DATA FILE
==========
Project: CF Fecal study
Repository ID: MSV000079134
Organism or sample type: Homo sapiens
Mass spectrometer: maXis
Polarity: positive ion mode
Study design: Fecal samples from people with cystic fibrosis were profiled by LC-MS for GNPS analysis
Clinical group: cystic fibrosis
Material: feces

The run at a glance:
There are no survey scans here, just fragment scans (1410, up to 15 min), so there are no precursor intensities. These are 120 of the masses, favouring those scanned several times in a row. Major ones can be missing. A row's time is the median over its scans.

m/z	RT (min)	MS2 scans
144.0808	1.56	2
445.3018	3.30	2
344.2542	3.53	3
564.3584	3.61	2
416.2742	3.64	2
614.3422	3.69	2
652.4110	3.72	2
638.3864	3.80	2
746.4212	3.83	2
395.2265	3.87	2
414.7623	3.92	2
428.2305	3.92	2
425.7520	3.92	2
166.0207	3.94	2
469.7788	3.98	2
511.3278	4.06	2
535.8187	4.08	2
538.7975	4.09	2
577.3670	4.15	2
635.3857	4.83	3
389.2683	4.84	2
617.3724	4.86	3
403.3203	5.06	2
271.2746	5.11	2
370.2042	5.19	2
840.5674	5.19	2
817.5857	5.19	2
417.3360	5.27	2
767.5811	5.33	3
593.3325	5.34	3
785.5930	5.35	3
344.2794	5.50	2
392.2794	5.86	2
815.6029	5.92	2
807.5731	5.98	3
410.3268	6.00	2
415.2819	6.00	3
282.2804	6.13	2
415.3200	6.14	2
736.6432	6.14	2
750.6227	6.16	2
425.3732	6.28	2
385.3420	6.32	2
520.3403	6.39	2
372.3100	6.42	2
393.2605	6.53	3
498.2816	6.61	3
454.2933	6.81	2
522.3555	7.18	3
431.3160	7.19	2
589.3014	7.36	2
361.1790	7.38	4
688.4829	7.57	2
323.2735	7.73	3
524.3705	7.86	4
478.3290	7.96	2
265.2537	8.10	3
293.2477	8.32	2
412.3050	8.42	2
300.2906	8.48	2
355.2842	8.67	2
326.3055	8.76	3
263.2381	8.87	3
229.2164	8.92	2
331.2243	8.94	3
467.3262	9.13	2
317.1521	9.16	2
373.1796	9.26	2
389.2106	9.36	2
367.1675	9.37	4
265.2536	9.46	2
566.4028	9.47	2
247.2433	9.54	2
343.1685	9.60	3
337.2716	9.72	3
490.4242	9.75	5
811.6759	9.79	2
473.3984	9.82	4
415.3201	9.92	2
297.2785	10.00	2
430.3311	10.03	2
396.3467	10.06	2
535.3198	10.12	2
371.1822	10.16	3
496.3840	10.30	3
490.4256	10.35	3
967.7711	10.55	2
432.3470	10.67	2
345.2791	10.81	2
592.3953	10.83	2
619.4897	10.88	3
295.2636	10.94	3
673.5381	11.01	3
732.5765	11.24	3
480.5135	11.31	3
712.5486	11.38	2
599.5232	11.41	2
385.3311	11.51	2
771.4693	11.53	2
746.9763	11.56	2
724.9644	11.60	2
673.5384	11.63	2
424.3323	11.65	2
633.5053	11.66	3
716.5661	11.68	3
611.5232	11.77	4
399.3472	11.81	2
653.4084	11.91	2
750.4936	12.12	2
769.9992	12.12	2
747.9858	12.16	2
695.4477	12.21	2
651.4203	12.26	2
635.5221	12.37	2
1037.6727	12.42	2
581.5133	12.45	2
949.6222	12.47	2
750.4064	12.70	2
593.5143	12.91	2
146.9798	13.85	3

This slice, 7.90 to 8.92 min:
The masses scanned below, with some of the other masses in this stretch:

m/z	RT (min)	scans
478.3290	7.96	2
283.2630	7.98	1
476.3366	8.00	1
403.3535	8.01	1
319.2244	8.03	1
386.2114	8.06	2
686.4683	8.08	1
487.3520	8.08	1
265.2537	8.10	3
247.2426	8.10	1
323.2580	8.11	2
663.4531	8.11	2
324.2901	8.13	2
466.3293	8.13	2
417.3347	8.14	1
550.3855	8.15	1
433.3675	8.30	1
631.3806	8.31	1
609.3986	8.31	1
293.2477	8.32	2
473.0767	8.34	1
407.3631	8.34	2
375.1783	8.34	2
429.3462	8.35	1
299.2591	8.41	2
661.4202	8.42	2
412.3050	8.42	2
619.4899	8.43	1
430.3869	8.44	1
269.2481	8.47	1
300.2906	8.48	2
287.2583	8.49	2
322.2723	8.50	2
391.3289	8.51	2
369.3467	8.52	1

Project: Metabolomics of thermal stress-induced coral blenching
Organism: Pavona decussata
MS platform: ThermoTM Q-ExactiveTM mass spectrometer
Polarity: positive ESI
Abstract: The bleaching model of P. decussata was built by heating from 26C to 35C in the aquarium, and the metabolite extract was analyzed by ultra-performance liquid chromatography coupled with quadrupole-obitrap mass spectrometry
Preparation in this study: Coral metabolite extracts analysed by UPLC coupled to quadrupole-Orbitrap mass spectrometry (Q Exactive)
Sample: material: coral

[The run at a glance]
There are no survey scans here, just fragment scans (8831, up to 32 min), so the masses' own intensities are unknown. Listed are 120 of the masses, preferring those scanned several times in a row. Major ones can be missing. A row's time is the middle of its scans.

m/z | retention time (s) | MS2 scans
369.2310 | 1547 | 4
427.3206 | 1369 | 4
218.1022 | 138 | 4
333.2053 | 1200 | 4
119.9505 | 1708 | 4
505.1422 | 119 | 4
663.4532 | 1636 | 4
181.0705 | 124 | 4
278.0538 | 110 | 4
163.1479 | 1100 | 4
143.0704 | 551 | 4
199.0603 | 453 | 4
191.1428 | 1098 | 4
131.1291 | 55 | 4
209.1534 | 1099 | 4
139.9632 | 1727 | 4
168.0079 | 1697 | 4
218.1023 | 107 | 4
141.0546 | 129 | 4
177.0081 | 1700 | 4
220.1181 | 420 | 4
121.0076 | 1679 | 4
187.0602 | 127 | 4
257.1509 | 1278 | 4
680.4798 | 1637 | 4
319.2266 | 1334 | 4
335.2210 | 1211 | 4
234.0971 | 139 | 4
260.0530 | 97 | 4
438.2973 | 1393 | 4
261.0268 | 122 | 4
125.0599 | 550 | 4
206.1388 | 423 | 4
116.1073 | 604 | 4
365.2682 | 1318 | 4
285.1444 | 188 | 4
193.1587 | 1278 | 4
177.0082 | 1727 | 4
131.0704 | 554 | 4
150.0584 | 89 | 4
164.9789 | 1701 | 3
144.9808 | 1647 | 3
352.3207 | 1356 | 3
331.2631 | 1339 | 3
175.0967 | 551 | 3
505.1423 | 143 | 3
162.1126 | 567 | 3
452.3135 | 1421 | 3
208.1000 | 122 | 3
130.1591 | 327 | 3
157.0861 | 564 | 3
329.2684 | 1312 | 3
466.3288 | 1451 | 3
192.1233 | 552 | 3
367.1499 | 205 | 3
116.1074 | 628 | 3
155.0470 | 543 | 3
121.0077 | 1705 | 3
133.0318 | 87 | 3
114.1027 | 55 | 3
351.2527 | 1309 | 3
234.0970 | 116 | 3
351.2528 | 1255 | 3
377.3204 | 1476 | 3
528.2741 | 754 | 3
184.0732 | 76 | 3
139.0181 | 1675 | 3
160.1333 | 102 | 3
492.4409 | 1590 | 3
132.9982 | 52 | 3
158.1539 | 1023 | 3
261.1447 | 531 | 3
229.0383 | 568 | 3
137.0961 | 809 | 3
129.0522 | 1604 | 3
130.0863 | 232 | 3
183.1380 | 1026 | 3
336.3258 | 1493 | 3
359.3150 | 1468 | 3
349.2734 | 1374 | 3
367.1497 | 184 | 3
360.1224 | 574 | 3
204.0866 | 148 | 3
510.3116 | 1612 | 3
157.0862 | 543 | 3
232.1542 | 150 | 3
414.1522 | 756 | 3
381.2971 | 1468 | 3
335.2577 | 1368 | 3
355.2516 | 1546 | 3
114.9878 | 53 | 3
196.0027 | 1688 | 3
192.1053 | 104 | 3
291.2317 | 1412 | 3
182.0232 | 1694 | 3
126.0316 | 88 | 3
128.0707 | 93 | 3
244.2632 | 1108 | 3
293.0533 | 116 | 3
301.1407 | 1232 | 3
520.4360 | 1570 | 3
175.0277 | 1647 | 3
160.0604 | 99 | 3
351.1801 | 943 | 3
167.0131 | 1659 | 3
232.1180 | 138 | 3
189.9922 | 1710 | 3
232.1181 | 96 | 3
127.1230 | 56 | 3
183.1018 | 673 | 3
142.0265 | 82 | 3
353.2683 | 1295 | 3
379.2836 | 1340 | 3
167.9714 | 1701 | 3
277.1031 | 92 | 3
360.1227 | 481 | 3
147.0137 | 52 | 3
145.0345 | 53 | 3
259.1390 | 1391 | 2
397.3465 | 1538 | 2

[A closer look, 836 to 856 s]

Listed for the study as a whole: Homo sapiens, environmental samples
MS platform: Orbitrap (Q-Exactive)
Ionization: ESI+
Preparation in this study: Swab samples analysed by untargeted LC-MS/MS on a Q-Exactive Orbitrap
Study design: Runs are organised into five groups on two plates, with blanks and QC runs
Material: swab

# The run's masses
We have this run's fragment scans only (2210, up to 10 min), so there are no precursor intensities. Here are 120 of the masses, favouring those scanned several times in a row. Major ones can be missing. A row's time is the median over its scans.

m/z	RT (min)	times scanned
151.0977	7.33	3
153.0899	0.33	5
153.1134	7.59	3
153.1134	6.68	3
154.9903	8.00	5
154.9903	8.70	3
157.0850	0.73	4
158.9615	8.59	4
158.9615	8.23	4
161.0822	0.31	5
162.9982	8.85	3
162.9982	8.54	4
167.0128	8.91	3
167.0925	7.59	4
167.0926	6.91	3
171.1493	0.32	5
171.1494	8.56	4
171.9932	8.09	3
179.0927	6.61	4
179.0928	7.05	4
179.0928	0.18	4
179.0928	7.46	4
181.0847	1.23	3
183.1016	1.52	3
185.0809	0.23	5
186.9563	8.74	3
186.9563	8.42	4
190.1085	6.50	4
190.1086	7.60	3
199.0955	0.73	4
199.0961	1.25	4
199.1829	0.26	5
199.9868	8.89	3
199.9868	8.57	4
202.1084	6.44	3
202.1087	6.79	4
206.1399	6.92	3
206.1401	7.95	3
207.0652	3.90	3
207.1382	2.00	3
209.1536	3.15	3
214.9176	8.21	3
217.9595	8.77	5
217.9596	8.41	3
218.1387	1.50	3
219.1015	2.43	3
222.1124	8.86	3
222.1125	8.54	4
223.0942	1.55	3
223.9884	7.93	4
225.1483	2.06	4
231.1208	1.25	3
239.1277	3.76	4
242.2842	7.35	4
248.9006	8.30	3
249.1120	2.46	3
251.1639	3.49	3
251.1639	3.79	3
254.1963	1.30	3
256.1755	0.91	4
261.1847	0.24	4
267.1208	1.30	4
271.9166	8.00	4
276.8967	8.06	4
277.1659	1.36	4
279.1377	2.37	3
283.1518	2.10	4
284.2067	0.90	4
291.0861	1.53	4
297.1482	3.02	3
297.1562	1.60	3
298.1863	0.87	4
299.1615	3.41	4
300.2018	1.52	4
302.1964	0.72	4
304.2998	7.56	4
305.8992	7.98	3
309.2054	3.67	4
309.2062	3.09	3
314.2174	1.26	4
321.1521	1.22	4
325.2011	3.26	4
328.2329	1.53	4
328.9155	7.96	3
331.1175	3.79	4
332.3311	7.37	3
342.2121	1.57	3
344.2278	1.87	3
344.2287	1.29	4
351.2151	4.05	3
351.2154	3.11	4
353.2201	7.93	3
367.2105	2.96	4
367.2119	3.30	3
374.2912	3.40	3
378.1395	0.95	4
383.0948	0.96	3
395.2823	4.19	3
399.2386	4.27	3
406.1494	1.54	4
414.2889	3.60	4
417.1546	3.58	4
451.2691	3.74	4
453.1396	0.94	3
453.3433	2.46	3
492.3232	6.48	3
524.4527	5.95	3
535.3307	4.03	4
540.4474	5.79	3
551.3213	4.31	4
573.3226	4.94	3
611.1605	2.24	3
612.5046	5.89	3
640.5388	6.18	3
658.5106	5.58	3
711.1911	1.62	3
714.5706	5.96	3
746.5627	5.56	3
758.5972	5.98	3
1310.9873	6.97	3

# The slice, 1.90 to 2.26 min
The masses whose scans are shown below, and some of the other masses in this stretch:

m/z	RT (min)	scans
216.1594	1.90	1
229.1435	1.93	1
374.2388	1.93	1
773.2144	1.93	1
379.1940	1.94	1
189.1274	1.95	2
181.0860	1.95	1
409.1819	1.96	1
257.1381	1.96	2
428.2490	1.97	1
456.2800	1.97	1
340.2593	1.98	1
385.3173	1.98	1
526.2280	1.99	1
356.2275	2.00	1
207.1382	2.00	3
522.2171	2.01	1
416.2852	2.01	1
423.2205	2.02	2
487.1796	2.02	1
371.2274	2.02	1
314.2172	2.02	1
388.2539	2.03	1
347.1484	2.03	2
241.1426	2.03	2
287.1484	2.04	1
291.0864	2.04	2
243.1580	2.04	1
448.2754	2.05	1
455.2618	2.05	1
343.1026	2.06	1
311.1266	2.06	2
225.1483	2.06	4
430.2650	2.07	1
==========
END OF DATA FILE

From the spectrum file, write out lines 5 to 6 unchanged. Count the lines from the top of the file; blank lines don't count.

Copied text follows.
Polarity: positive ion mode
Study design: Fecal samples from people with cystic fibrosis were profiled by LC-MS for GNPS analysis